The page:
As previously alluded to, Albion’s visit to St Andrew’s earlier in the season was decided by some Charlie Austin heroics, but Birmingham were arguably the better side that day. They won the midfield battle for 60 minutes and Lukas Jutkiewicz caused havoc for the Albion back line, before Bilić outfoxed the Birmingham bench with a switch to a back 3. The Duke will be sure to pose a threat once more with his hold up play and aerial prowess, particularly in tandem with the January addition of strike partner Scott Hogan from Aston Villa (!), who has been among the goals since his Second City move. Gabriel is sceptical of the possibility of a 4-4-2 against Albion, as ” it will be hard to deny space for the likes of Sawyers and Pereira”. It is difficult to disagree with this. A midfield 3 of Livermore, Saywers and Krovinovic has the potential to pass rings around most 2-man midfields, so we may see Blues try to consolidate in the centre with an extra body, perhaps the versatile Bellingham. If the likes of Pereira, Sawyers, Diangana and Robinson are afforded too much space, they will punish a defence at this level, as they have shown countless times this season.
Bluenose Gab reluctantly predicts a 2-1 win for the home side in Saturday’s meeting, which will be broadcast live on Sky, as it was scheduled to originally. There is, of course, the small matter of a West London derby which precedes the West Midlands clash. Should Fulham overcome Brentford in the early kick-off, there will, all of a sudden, be massive pressure on the the Baggies squad a they would head into their 3pm game just 3 points ahead of Fulham. Regardless of any effect the early result may have on proceedings, I will echo the thoughts of the knowledgeable Gab Sutton and predict a narrow 2-1 Albion win, with Grady Diangana scoring to make it 2 from 2 against Blues this season.
Although we can’t be there to sing them home, the best Albion side in a decade is now about to embark on the most important 9-game run in many of these players’ careers. What a pleasure it is to see this side once again, especially as it was feared we would not. Cherish it. Enjoy it. Stay safe, Baggies fans.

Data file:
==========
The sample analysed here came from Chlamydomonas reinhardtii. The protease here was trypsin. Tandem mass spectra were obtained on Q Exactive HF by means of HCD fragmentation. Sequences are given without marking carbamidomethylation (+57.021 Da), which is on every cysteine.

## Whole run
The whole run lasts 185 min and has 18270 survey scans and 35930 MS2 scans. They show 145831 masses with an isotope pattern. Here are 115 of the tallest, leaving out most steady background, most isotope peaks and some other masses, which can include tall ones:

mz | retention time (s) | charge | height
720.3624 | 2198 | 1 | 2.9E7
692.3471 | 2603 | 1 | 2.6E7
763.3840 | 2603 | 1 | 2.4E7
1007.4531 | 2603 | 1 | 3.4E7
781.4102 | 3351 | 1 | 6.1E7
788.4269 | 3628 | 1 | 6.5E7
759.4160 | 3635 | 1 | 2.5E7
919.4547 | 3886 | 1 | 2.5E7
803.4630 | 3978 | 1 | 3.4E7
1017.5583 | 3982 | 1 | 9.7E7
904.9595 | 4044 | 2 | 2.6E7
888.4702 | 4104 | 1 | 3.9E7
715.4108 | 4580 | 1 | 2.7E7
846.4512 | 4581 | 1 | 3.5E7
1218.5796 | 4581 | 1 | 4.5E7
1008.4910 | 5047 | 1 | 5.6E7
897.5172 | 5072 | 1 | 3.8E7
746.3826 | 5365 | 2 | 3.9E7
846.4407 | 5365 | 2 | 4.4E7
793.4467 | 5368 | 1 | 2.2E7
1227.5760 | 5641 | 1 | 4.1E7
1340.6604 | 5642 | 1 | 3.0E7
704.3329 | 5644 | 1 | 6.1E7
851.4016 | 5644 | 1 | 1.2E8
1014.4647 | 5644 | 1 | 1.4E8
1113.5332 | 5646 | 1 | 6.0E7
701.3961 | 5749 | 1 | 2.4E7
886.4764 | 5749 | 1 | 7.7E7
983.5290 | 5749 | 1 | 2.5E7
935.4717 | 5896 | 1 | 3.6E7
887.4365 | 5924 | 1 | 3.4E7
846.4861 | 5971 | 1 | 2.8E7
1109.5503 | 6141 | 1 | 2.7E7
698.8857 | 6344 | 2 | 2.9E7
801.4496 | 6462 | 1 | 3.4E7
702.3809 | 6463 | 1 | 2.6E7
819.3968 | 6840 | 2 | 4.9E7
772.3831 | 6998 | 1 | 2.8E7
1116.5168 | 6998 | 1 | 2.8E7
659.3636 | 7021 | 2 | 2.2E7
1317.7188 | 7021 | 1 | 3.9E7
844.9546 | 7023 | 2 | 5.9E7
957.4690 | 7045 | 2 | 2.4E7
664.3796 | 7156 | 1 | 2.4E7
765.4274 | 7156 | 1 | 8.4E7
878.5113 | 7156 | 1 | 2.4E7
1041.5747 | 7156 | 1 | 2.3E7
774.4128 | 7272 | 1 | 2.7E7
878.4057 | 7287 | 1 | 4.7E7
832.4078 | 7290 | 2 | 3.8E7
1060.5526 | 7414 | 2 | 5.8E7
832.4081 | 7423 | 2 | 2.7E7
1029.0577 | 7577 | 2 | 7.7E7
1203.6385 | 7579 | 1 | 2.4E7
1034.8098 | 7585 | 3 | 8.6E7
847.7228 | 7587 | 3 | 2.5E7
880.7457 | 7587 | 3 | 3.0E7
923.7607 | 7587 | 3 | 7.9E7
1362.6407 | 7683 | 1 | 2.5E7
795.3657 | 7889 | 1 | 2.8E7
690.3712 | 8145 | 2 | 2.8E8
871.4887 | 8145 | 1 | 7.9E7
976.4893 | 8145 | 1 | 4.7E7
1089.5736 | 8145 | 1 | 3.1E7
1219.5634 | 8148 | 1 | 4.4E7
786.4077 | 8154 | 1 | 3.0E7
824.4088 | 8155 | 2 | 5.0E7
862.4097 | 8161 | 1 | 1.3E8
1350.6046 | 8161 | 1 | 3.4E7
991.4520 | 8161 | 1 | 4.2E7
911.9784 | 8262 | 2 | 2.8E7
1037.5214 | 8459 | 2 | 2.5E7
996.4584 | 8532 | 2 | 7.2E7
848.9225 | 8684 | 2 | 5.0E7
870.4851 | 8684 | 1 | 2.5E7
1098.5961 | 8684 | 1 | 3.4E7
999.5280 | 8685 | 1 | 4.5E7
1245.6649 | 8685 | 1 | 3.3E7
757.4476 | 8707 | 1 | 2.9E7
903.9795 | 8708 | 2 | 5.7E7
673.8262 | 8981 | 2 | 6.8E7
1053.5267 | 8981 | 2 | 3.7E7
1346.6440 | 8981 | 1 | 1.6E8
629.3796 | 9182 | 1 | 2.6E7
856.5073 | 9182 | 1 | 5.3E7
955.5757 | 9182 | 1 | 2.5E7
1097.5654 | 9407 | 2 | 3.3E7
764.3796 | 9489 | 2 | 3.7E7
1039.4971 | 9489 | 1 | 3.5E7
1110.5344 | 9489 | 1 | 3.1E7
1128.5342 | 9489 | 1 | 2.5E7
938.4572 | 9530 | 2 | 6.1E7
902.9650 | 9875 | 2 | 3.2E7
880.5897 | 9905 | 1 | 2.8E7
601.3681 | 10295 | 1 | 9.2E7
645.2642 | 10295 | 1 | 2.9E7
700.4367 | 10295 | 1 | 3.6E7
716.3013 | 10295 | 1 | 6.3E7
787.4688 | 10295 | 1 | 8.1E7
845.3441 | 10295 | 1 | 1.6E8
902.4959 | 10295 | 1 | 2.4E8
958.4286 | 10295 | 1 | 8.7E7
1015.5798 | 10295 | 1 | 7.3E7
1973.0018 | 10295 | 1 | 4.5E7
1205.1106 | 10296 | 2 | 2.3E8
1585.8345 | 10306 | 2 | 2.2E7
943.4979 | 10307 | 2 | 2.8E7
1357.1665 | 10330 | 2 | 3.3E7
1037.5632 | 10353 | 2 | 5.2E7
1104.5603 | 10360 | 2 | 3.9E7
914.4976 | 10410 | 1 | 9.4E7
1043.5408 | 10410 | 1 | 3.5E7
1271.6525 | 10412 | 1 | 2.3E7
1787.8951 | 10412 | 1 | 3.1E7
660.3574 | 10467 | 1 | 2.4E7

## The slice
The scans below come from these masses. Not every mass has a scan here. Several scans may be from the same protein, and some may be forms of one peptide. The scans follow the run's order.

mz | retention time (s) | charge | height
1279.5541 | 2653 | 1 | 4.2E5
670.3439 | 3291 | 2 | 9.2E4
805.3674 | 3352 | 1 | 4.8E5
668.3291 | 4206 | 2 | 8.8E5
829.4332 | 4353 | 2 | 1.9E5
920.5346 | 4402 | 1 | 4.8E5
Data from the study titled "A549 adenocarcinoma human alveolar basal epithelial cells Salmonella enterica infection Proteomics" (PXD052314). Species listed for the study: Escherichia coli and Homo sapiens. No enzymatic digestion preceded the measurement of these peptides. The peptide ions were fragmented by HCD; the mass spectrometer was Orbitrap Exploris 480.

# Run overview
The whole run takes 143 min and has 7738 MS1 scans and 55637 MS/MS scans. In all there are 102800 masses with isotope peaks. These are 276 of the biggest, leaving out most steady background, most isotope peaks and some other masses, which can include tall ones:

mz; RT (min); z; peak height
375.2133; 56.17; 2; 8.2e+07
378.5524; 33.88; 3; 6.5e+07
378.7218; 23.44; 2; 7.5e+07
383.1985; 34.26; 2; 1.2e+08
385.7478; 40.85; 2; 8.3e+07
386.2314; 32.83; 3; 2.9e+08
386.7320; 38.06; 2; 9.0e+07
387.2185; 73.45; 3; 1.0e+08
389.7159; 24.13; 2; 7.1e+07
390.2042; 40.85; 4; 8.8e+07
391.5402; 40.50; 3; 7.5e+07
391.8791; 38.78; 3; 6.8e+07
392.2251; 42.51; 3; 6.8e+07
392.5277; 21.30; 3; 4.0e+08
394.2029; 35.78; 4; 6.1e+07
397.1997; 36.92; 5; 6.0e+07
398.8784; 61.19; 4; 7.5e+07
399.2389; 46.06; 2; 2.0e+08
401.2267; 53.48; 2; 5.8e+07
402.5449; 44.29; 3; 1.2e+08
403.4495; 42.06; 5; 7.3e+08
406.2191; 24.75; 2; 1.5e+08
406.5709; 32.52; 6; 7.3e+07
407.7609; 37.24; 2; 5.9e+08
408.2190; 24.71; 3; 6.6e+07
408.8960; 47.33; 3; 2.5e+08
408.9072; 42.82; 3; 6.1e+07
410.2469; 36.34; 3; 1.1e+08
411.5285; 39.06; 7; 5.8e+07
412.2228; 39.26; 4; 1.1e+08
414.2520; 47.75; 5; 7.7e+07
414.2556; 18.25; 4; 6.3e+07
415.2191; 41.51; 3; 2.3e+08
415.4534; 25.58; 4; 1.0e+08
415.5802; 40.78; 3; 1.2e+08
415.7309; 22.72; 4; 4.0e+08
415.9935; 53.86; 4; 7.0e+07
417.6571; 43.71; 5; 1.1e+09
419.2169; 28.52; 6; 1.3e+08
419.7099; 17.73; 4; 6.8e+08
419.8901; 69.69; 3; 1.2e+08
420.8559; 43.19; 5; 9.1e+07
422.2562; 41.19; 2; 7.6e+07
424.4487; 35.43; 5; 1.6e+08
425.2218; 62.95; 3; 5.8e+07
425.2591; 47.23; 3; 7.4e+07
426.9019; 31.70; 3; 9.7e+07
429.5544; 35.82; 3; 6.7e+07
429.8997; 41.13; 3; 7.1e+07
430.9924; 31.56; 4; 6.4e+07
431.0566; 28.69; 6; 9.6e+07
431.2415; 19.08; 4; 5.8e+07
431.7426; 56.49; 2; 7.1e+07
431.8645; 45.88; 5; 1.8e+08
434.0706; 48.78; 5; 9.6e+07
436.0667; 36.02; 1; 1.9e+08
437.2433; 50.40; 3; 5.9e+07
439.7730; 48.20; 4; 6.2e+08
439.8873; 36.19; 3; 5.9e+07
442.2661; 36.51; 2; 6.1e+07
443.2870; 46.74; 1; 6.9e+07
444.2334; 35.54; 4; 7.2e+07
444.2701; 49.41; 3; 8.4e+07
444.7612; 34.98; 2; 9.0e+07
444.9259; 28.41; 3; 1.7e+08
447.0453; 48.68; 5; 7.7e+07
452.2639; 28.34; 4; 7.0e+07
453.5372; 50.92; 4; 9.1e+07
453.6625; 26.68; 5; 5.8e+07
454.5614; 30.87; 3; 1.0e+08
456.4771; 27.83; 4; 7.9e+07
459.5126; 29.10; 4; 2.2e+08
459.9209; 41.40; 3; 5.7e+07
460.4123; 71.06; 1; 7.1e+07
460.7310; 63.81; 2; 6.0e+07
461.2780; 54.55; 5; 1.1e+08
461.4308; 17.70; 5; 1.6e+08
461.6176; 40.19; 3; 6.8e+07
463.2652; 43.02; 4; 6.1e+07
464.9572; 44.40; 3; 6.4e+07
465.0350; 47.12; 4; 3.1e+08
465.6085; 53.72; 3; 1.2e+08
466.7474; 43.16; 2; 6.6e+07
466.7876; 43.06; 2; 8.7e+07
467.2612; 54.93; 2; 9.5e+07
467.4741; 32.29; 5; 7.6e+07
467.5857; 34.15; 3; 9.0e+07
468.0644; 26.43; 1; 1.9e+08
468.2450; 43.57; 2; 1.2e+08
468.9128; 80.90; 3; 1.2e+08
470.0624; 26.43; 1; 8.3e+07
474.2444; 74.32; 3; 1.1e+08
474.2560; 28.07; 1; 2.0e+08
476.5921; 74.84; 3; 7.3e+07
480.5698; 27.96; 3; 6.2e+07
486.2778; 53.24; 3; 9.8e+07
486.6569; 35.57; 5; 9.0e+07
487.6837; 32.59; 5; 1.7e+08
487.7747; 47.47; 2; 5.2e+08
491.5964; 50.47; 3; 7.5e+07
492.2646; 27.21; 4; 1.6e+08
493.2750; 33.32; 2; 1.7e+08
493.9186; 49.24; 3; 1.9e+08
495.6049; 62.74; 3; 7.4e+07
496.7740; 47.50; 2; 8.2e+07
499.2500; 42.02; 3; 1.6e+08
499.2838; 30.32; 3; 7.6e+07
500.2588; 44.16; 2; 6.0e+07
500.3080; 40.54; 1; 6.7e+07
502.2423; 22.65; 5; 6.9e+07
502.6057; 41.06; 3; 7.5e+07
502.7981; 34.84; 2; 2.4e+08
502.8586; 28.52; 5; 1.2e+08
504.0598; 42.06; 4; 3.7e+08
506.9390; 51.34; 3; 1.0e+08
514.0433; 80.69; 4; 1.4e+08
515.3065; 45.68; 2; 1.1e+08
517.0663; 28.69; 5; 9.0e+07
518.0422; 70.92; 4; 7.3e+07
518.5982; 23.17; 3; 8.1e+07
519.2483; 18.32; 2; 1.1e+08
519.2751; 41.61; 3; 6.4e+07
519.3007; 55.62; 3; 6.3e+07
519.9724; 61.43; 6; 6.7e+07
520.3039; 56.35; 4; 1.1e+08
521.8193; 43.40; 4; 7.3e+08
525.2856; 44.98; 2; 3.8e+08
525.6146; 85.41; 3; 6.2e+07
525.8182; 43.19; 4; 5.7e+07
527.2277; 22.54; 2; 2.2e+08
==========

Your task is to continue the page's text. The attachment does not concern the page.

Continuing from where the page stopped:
Where did the season go? 36 games down and just like that the run in is upon us. It was a sobering week for Albion, who first welcomed a resurgent Wigan side who are doing a Wigan by coming to life when relegation looms. A thoroughly frustrating loss to Steve Bruce’s hapless Newcastle side followed, as Slaven Bilić sent as clear a message as he could: The cup does not matter one iota with a promotion race on our hands. The cup exit was an almost symbolic clearance of the priority list, leaving the Championship front runners with a solitary plate to spin. As the season enters its twilight period, maybe the Croatian will welcome the fixture respite as he gears his side up for a sprint-finish.
If West Bromwich Albion have to be on guard against complacency setting in and dragging them back into the playoff picture, then Swansea City have to be on the offensive to claw any semblance of competition back into their season. The Swans currently sit four points and three places behind 6th placed Bristol City and cannot afford any more slip ups if they are to stay on the coattails of the top 6. The South Wales outfit have won just one of their last eight games and if they are to sneak back into the top 6 they have to arrest their slide immediately.